This stereograph depicts people picking cotton while a man on horseback oversees the work. This juxtaposition reinforced associations between African Americans and enslavement, long after the Civil War. / THF278808
The history of the cotton gin has a long-standing and seemingly straightforward narrative based in problem solving and opportunity. But, just as technologies can have unintended consequences, so can stories conceal or stray.
This post was adapted from a stop on our forthcoming “Hidden Stories of Manufacturing” tour of Henry Ford Museum of American Innovation in the THF Connect app, written by Debra A. Reid, Curator of Agriculture and the Environment at The Henry Ford. To learn more about or download the THF Connect app, click here.
Working in his small home shop in the mid-1950s, Norman Swanson built a new style of lawn mower. He’d set out to tackle a personal problem, but his solution had universal appeal. The mowing system Swanson devised would revolutionize an industry.
Norman Swanson was born in central Wisconsin in 1919. A self-described tinkerer from an early age, Swanson cultivated his skills through a range of experiences as a young man—including enrolling in the Civilian Conservation Corps after high school, working at a machine shop, and serving in the U.S. Army during World War II—before landing a job producing motion picture film projectors for an Illinois-based production company in 1946. There, Swanson displayed his ability to not only visualize creative technological solutions, but implement them. Swanson developed a new timing device for film projectors that was so impressive, a mentor suggested he apply for his first patent.
Norman Swanson first patented technology he developed for film projectors after World War II. / Image from Google Patents
Swanson set up a small shop in his garage where he could work on overtime jobs for the production company. His operation included a lathe, milling machine, band saw, welder, and other equipment for building film projectors—and, it turned out, just about anything else Swanson could think up. So when he conceived an idea to improvethe irksome chore of mowing his property, Swanson was well-equipped to bring it to life.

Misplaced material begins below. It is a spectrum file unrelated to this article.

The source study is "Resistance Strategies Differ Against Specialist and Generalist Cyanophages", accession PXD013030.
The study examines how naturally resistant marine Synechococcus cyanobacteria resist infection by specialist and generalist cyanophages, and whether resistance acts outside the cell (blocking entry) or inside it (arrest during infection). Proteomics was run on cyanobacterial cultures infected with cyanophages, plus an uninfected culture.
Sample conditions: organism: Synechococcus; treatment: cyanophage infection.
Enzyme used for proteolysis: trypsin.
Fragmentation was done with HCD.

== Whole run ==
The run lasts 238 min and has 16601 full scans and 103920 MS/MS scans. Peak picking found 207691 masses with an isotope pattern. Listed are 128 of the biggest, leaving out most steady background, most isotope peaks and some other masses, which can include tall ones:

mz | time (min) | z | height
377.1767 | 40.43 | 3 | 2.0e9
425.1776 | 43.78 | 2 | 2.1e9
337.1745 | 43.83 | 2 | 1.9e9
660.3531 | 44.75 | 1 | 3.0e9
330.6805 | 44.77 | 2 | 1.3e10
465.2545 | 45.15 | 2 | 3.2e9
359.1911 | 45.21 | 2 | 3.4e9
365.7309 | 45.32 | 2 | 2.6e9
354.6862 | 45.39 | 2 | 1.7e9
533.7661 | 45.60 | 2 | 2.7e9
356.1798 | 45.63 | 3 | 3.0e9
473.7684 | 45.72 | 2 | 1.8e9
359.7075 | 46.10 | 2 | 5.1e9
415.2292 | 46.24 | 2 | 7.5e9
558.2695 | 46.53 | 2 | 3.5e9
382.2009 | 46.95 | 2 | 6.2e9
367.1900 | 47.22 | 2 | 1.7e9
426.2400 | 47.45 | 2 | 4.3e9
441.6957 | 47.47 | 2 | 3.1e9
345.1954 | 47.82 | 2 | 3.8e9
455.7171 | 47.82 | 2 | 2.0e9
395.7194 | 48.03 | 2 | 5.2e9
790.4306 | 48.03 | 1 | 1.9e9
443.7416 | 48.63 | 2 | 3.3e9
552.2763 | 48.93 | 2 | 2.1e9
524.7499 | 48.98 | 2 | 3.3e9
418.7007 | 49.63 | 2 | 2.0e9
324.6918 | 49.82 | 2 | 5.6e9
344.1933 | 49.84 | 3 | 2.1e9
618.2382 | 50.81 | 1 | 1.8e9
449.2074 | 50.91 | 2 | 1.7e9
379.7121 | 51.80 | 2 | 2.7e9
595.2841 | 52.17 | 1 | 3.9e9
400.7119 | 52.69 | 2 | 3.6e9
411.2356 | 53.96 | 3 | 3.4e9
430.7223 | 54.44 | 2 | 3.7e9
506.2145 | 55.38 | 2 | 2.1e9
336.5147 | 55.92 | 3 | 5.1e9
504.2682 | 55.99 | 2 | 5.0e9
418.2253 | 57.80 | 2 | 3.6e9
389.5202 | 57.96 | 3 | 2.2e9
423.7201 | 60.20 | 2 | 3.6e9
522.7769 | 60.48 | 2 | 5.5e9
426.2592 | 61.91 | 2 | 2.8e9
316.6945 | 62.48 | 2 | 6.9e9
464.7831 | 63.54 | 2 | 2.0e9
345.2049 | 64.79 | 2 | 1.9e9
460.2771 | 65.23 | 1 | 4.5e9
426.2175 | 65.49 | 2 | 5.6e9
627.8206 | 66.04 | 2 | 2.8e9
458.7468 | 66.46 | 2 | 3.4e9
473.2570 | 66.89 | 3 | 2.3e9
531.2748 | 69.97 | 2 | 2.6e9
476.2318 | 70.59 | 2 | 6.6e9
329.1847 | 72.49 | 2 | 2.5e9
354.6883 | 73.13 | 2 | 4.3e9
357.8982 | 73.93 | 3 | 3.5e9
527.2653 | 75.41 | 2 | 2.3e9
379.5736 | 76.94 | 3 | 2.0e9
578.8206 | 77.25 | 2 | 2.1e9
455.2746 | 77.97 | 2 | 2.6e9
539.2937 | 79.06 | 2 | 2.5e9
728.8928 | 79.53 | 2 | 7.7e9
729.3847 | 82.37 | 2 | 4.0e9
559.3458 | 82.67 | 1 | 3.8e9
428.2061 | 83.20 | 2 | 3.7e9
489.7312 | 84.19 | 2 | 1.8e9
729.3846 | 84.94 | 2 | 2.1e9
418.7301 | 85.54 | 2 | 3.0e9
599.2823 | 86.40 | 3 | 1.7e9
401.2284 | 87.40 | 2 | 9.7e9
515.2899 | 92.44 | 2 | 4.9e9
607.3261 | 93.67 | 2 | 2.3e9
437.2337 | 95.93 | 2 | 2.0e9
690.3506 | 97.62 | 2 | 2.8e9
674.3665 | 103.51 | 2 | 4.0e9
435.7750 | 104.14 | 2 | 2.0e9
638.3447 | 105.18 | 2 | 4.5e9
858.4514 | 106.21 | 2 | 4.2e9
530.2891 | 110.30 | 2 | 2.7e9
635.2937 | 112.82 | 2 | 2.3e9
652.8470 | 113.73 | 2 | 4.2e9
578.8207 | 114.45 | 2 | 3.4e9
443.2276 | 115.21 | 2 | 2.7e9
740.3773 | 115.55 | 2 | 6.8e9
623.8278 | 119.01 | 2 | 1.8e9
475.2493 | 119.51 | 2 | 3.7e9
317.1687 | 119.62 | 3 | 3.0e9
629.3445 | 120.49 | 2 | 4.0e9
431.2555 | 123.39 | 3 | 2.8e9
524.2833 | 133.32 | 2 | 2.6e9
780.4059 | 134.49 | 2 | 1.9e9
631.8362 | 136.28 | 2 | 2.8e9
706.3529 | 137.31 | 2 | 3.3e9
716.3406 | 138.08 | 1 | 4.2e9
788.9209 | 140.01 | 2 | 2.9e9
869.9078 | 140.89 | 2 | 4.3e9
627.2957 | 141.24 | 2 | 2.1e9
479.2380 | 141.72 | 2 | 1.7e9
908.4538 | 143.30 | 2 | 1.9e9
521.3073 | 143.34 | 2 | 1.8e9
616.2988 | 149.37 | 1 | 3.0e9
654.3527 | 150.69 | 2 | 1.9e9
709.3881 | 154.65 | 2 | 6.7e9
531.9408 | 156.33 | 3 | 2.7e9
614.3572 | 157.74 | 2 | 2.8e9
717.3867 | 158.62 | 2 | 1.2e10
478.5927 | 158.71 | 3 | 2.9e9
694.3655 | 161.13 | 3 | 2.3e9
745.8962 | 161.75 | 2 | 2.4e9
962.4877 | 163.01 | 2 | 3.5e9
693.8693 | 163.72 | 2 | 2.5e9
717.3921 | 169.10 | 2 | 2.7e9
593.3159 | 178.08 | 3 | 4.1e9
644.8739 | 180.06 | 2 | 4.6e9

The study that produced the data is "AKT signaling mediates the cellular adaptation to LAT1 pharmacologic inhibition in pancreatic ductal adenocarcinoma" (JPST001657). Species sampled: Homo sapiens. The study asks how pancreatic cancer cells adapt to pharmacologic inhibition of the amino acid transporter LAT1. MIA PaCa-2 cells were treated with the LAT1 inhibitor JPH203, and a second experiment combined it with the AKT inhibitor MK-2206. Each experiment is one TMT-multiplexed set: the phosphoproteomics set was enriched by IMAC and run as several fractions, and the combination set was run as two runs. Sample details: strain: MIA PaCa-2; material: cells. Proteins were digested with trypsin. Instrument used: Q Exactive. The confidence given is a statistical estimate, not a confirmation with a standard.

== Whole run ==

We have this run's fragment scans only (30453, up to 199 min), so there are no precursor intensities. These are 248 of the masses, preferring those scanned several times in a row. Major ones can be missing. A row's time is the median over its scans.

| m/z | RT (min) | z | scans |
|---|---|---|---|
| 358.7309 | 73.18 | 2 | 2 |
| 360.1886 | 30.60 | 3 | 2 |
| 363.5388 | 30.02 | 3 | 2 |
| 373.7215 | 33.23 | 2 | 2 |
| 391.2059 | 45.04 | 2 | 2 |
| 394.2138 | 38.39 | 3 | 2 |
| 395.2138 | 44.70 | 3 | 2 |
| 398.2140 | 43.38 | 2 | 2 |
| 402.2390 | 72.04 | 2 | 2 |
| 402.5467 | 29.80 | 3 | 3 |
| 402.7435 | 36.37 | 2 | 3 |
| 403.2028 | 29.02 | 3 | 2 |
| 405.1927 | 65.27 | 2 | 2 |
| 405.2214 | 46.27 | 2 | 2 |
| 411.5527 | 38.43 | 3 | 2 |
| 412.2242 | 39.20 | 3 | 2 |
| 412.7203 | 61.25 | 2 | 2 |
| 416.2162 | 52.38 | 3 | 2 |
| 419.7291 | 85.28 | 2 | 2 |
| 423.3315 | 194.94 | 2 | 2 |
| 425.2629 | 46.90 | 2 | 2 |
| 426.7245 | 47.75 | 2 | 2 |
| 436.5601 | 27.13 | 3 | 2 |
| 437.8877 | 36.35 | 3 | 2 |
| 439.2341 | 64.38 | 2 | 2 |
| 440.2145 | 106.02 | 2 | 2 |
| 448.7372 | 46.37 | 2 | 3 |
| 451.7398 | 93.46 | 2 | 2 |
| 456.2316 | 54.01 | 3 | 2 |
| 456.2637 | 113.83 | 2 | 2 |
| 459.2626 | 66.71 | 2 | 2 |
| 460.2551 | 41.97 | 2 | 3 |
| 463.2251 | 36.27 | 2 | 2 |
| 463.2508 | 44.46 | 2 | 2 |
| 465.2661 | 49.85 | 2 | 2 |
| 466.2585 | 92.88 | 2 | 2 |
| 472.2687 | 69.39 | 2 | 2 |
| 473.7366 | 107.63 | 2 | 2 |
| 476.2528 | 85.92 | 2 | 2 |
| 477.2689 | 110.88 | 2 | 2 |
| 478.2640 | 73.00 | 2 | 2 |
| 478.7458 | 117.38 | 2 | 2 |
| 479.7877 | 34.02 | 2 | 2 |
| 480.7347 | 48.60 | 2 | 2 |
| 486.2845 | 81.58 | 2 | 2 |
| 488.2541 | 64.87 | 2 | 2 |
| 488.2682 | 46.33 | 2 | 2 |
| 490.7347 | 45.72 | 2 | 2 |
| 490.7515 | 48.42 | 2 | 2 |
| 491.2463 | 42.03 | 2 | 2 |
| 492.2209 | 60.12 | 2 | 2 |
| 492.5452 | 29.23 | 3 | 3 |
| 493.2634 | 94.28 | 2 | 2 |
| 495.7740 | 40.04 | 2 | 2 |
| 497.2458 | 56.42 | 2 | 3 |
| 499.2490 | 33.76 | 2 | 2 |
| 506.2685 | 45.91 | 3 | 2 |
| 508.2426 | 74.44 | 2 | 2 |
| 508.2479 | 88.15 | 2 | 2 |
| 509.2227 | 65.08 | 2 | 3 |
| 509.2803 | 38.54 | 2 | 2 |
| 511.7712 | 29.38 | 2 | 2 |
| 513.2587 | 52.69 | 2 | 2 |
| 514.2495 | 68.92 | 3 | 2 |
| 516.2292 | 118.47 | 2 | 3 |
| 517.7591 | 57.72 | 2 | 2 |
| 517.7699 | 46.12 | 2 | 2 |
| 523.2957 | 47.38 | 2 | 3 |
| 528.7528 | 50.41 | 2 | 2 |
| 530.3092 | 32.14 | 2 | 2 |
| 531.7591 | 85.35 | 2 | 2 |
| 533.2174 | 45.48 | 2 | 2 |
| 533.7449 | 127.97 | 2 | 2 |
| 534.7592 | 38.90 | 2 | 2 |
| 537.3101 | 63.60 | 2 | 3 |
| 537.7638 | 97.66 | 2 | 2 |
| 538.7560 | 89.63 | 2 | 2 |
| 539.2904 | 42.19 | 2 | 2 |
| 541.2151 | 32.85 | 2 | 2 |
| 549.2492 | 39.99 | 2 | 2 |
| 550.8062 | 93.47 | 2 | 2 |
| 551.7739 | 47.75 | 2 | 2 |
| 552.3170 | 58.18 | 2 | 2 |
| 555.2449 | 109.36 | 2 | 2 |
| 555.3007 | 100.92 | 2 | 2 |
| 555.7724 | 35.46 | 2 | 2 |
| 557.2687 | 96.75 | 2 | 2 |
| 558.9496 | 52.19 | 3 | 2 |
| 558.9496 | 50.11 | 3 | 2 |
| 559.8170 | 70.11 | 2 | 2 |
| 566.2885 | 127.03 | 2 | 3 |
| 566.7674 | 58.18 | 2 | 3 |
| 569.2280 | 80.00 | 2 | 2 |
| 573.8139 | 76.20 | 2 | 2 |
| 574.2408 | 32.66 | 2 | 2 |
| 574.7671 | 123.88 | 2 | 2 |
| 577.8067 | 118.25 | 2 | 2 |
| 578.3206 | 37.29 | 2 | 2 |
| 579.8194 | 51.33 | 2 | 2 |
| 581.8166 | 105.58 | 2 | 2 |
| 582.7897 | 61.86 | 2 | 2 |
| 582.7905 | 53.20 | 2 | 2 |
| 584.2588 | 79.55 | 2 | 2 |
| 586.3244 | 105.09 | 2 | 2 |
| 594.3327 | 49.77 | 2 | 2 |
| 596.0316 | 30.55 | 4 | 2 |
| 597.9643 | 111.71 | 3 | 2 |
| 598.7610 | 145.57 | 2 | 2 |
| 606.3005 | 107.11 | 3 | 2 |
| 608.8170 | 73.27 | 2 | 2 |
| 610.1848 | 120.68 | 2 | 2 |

Norman Swanson lived on five acres with an apple orchard of 21 trees, each surrounded by a little mound of earth. By combining components of several conventional mowers, Swanson had devised a makeshift machine that could cut a swath of about 6 feet—but it was no match for the undulating landscape, which was peppered not only with stationary tree trunks, but often also loose tree limbs. During one frustrating mow around 1956, Swanson said to himself, “This is crazy. I’m going to do something about it.” Inspired by a Montgomery & Ward mower with a single rotating blade, Swanson acquired and cut down three mower blades, arranged them, and attached the system to his walk-behind garden tractor to create his first prototype "multiple cutter power mower." He also designed a deflector above the blades to better pulverize the grass clippings. For the next iteration, Swanson mounted a multiple-cutter system beneath his International Harvester Cub Lo-Boy tractor. He recalled being “so pleased with the results.” Three small blades required less horsepower than one big one, and he “could go right up to the trees and around. It was unbelievable.” Swanson applied for two patents on these lawn mowing innovations and received them in 1959.
Norman Swanson mounted his innovative multiple-cutter system to his walk-behind garden tractor (see image at very top of post) and then beneath his International Harvester Cub Lo-Boy tractor to create his first prototype lawn mowers. /THF175803
Patent drawings illustrate Swanson’s multiple-cutter system (top) and deflector (bottom), which helped pulverize grass clippings. / Images from Google Patents
Swanson wasn’t the only one impressed with his new lawn mower design. A neighbor requested a multiple-cutter system for his own tractor and then introduced Swanson to a farm equipment manufacturer, Pennington Manufacturing, who supplied Sears, Roebuck and Co.’s Bradley line of lawn and garden equipment. Swanson contracted with Pennington, building a successful demonstration prototype for Sears and a second prototype that became the basis for the Bradley mower manufactured by Pennington and sold through Sears from 1958–1960. Unfortunately, a conflict over royalties ended Swanson’s arrangement with Pennington, and he settled without receiving full payment or credit for his patented designs—even though they remained central to mowers sold by Sears and other major manufacturers.
Norman Swanson built and demonstrated a prototype (top) for Sears executives, convincing them to use his design (bottom) for the company’s Bradley line of lawn mowers. / THF175758 and THF175760
Though somewhat dismayed, Swanson pressed on. He explored the possibility of producing a new riding mower, called the Wil-Mow, with a metal parts manufacturer in Michigan. Though the Wil-Mow never went into production, the partnership was not fruitless. Along the way, Swanson collaborated with a fellow lawn mower enthusiast to design and patent supports to secure a mower’s blades and keep them from damaging turf. The Wil-Mow prototype—manufactured in Michigan with a transmission built by Norman Swanson and his son, Curtis—included this patented feature.